Employer paid $200k to sick employee after termination
As previously discussed in the articles on our site, employers have significant obligations to their employees and can be held liable if they do not respect them. However, a review of ongoing cases before the courts demonstrates that employers just don’t seem to get it.
I’ve written about the importance of a written employment contract. Written contracts provide everyone with clarity. Everyone knows their respective obligations. The parties, rather than the courts, get to decide how the employment relationship starts, operates, and ends. Yet, surprisingly, employers neglect this very important aspect of their business.
I’ve written about this before, but as a refresher, when an employer terminates an employee without cause, the employer must give the employee reasonable notice of such termination. Unless a written contract stipulates that the notice period is limited to the notice periods outlined in the Employment Standards Code, the common law notice period applies.
Judges decide common law. Every judicial decision is based on principles established in previous similar decisions. This collection of decisions establishes factors such as age, education, and responsibility within the organization that affect the notice an employer must give.
If a person is young, well educated, and has limited seniority, then employers have a lesser obligation because that person is presumably employable. Conversely, if an employee is old, not well educated and worked for the company for 30 years, then finding new comparable employment might be difficult. So, following this reasoning (which courts do), that employee will need more time to find employment.
While each case is different, an employer bound by common law principles will be on the hook for 2 to 4 weeks notice for every year of service (under exceptional circumstances, longer periods may apply). An employee with 10 years of service should receive anywhere from 20 to 40 weeks notice. If an employer wants that employee to leave before the notice period ends, then the employer must pay wages in lieu of notice.
Employers might not like it, but that’s how it works. So, as my troop sergeant used to tell me, “get over it”.
If employers offer benefits, they must continue to offer those benefits to employees while they are working out their notice period. An employer cannot change employee working conditions, wages or benefits without incurring liability.
If an employer pays an employee wages in lieu of notice, the employer must also provide benefit coverage to the employee for the notice period. So in addition to paying out wages, an employer must also continue to pay for for that terminated employee’s benefits for the full period (yes, even though the employee has already left).
In Brito v Canac Kitchens, Canac Kitchens terminated Mr. Brito as a result of restructuring. They provided him with a severance package based on the statutory minimum, which under Ontario law was 31.79 weeks (which is significantly more generous than the 8 weeks imposed by Manitoba law). He was 63 and had worked for the company for 24 years. The parties had not signed an employment agreement.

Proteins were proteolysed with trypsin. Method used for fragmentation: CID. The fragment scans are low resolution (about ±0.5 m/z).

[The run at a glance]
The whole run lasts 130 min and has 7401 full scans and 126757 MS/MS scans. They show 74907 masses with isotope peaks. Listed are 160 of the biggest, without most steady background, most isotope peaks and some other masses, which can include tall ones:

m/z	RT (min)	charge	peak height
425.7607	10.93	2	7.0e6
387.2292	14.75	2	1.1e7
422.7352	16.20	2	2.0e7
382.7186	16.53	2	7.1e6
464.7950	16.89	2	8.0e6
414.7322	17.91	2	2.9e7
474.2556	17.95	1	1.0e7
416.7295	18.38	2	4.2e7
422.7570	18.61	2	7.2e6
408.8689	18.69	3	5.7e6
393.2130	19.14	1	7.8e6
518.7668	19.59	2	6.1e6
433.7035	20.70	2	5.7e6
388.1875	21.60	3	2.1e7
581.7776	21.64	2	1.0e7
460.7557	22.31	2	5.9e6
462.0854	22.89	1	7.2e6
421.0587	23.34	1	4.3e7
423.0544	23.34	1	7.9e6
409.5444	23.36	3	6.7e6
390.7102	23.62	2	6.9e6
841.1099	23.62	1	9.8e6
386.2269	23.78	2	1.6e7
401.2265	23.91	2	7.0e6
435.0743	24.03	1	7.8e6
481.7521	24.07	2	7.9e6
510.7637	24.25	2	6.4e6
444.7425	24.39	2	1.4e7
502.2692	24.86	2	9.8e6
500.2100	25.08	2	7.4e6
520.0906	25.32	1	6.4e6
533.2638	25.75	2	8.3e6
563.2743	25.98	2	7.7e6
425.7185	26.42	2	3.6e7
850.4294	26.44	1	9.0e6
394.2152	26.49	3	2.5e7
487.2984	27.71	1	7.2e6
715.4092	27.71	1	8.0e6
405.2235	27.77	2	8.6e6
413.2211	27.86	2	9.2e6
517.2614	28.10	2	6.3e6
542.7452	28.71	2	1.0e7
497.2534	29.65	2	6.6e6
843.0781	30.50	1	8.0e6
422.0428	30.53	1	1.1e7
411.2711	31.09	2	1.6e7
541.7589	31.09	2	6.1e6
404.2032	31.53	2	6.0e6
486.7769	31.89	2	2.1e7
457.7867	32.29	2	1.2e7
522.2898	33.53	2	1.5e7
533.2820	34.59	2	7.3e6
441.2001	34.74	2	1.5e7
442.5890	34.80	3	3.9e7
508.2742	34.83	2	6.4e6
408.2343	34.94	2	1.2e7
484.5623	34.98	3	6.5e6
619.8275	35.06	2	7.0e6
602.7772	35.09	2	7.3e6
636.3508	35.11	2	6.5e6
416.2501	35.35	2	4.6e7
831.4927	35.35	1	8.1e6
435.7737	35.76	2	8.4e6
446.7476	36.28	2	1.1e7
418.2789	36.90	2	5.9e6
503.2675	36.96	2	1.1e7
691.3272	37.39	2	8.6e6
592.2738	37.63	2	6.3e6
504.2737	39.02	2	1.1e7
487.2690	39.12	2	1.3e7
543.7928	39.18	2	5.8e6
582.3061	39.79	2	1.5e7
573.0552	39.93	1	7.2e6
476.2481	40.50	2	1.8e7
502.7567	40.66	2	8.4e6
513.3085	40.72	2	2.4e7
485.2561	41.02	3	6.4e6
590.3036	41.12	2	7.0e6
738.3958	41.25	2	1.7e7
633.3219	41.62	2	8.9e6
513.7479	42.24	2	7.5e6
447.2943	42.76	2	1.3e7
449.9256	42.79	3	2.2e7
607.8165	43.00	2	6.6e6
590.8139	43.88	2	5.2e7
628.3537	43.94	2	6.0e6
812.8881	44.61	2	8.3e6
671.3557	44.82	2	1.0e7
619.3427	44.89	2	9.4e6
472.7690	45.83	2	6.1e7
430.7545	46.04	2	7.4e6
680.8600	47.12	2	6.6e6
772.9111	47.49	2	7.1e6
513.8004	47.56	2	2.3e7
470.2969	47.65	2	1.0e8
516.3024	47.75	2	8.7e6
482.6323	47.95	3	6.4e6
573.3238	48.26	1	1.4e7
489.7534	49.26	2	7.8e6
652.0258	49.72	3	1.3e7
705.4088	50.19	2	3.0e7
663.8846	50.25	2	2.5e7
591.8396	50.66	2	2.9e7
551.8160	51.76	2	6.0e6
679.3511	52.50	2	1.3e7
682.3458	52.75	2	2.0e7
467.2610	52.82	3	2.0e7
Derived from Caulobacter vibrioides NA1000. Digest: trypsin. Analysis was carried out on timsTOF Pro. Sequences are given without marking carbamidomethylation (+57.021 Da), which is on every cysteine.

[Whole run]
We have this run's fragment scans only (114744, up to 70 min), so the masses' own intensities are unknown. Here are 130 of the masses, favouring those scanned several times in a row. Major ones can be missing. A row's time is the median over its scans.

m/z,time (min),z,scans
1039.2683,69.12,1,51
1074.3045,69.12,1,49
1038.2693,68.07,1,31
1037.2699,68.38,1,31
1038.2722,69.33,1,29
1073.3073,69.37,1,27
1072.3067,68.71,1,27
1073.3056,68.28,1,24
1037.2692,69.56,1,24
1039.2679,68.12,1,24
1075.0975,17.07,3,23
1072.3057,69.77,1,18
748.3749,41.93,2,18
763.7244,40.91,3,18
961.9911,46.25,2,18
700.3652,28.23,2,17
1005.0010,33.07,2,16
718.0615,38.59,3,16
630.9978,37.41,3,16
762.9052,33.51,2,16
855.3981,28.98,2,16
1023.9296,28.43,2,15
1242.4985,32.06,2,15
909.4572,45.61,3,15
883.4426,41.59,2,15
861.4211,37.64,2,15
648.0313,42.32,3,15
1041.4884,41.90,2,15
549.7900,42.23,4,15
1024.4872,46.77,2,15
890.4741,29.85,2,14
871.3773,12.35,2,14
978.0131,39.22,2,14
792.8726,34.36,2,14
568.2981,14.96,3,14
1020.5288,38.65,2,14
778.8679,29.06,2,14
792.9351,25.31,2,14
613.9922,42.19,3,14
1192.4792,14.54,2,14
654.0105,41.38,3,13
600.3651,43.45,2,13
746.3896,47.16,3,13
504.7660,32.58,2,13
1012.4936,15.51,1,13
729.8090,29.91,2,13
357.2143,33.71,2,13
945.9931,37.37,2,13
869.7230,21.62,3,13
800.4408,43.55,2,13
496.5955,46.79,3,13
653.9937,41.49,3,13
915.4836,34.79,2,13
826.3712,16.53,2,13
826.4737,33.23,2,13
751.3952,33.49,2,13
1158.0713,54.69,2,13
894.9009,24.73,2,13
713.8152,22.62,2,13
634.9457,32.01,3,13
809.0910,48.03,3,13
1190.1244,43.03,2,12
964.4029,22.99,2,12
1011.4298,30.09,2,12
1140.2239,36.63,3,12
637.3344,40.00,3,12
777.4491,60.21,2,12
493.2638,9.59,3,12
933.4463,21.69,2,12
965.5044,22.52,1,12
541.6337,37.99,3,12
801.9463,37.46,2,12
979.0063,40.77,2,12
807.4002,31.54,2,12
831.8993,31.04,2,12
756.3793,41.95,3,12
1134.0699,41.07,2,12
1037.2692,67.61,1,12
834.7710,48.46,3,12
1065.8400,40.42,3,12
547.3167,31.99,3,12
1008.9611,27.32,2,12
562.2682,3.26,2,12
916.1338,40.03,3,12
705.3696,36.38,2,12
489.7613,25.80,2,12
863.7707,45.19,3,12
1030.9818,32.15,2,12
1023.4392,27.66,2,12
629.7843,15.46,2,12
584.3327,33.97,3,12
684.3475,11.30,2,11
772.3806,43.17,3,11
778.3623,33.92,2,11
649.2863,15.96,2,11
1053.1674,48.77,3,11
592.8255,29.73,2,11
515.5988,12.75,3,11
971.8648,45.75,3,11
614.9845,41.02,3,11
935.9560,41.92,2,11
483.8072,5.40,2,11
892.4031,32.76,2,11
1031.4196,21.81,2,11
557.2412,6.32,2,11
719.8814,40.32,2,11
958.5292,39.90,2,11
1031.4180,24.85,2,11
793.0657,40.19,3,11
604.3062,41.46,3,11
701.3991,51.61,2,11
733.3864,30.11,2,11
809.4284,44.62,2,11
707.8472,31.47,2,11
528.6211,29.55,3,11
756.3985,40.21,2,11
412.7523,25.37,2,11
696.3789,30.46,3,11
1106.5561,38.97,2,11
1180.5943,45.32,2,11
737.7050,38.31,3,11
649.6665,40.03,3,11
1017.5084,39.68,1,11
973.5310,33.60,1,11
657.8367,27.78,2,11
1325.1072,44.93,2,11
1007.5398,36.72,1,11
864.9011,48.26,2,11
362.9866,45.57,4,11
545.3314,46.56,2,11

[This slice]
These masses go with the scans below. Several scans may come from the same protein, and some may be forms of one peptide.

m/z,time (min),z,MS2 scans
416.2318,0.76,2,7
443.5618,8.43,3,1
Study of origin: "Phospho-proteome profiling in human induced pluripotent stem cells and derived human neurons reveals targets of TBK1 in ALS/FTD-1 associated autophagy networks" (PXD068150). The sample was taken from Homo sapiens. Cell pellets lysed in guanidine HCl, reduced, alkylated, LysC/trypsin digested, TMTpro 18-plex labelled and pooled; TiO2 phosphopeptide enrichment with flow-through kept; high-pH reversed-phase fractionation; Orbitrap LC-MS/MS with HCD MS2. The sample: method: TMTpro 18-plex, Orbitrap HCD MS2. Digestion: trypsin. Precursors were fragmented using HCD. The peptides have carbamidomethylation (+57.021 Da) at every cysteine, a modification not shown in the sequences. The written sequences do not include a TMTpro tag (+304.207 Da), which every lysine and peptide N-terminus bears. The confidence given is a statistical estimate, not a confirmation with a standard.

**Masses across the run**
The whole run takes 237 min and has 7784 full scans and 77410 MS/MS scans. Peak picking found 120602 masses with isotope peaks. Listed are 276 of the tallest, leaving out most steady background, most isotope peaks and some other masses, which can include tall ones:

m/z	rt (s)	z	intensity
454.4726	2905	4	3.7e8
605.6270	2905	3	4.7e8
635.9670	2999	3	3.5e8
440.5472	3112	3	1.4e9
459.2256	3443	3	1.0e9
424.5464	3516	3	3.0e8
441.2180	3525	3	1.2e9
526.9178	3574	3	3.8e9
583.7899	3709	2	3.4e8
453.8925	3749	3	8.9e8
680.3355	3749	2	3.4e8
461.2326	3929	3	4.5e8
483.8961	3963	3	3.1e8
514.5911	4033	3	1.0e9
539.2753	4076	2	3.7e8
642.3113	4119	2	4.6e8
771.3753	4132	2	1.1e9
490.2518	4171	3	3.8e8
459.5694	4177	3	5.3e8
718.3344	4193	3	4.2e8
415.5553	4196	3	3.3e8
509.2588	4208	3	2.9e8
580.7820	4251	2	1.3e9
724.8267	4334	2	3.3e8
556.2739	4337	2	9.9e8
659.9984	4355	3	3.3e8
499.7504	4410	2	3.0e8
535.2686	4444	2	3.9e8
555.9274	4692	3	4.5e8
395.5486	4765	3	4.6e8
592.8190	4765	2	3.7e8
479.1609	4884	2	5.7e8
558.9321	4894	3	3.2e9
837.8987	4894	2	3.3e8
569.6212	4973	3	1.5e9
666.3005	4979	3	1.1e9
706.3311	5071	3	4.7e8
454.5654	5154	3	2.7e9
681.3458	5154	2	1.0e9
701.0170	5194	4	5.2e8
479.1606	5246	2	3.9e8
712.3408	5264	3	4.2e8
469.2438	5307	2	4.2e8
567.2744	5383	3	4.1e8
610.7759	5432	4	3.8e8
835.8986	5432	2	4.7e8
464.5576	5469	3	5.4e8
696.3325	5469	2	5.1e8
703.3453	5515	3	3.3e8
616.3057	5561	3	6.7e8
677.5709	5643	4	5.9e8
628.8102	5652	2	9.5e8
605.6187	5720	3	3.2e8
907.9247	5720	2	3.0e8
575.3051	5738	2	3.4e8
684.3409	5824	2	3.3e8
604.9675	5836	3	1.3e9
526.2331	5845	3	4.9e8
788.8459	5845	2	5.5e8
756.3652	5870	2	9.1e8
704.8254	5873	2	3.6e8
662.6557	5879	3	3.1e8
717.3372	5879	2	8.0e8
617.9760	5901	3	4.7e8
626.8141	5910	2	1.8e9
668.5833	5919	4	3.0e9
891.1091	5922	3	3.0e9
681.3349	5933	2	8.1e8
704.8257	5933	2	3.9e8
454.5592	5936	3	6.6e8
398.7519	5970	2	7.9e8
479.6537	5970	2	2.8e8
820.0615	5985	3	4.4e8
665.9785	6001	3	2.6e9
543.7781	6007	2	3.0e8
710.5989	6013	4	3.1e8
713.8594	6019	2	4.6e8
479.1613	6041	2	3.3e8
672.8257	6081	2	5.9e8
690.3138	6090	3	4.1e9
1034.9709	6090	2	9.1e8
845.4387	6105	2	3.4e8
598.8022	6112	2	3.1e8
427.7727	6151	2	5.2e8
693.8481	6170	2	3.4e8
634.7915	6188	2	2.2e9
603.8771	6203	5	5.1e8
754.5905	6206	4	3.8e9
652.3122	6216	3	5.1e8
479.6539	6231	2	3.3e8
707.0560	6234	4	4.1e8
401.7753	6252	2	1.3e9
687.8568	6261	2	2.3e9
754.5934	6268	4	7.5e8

In his decision, Justice Echlin quickly dealt with the insufficient notice period and awarded Mr. Brito a 22 months of notice, which amounted to approx. $53,000 in further wages in lieu of notice.
Unfortunately for both parties, Mr Brito became sick with cancer during the new notice period imposed by the court. Canac did not continue Mr. Brito’s benefits. While Mr Brito had found work with a competitor, his new employer did not provide benefits.
Justice Echlin found that Canac was liable. Had Canac provided him with proper notice (22 months), Mr. Brito would have been working when he was diagnosed and would have received long term disability. Because the insurance had lapsed, Canac was responsible for paying those benefits, which amounted to approximately $200,000.00.
Most small businesses and many medium sized businesses could not afford this level of compensation. Add Canac’s legal fees to the mix (Canac also appealed and lost), and the total cost to Canac probably amounts to over $350,000.00.
The owners and managers at Canac could have saved themselves significant aggravation and costs by simply understanding their obligation to Mr. Brito. Unless a written contract stipulates otherwise, an employer must provide reasonable notice. In this case the judge imposed 22 months. Canac could have easily consulted with a lawyer or HR specialist to determine a reasonable period.
Rather, they simply stuck to the minimum imposed by statute. In my view, this demonstrates a complete failure on the company’s behalf. Perhaps the company felt that through litigation, it would minimize its costs. Mr. Brito was only one case. I understand from reading the case, that others had also initiated law suits.
Regardless, in the end, employee termination costs are not optional. An employer will either pay for litigation or proper notice. One way or another, when restructuring, a company must consider the impact of these costs.
Philippe Richer is President of TLR Law Group. TLR has been located in the St. Boniface neighbourhood, in Winnipeg, since 1996. The office serves the middle class and small business within the province. With a focus on estates, wills, real estate, and corporate law, he leads his team in providing accessible legal services. Philippe also authored the business law course for the Knowledge Bureau and instructed the français juridique class at the faculty of Law at the University of Manitoba.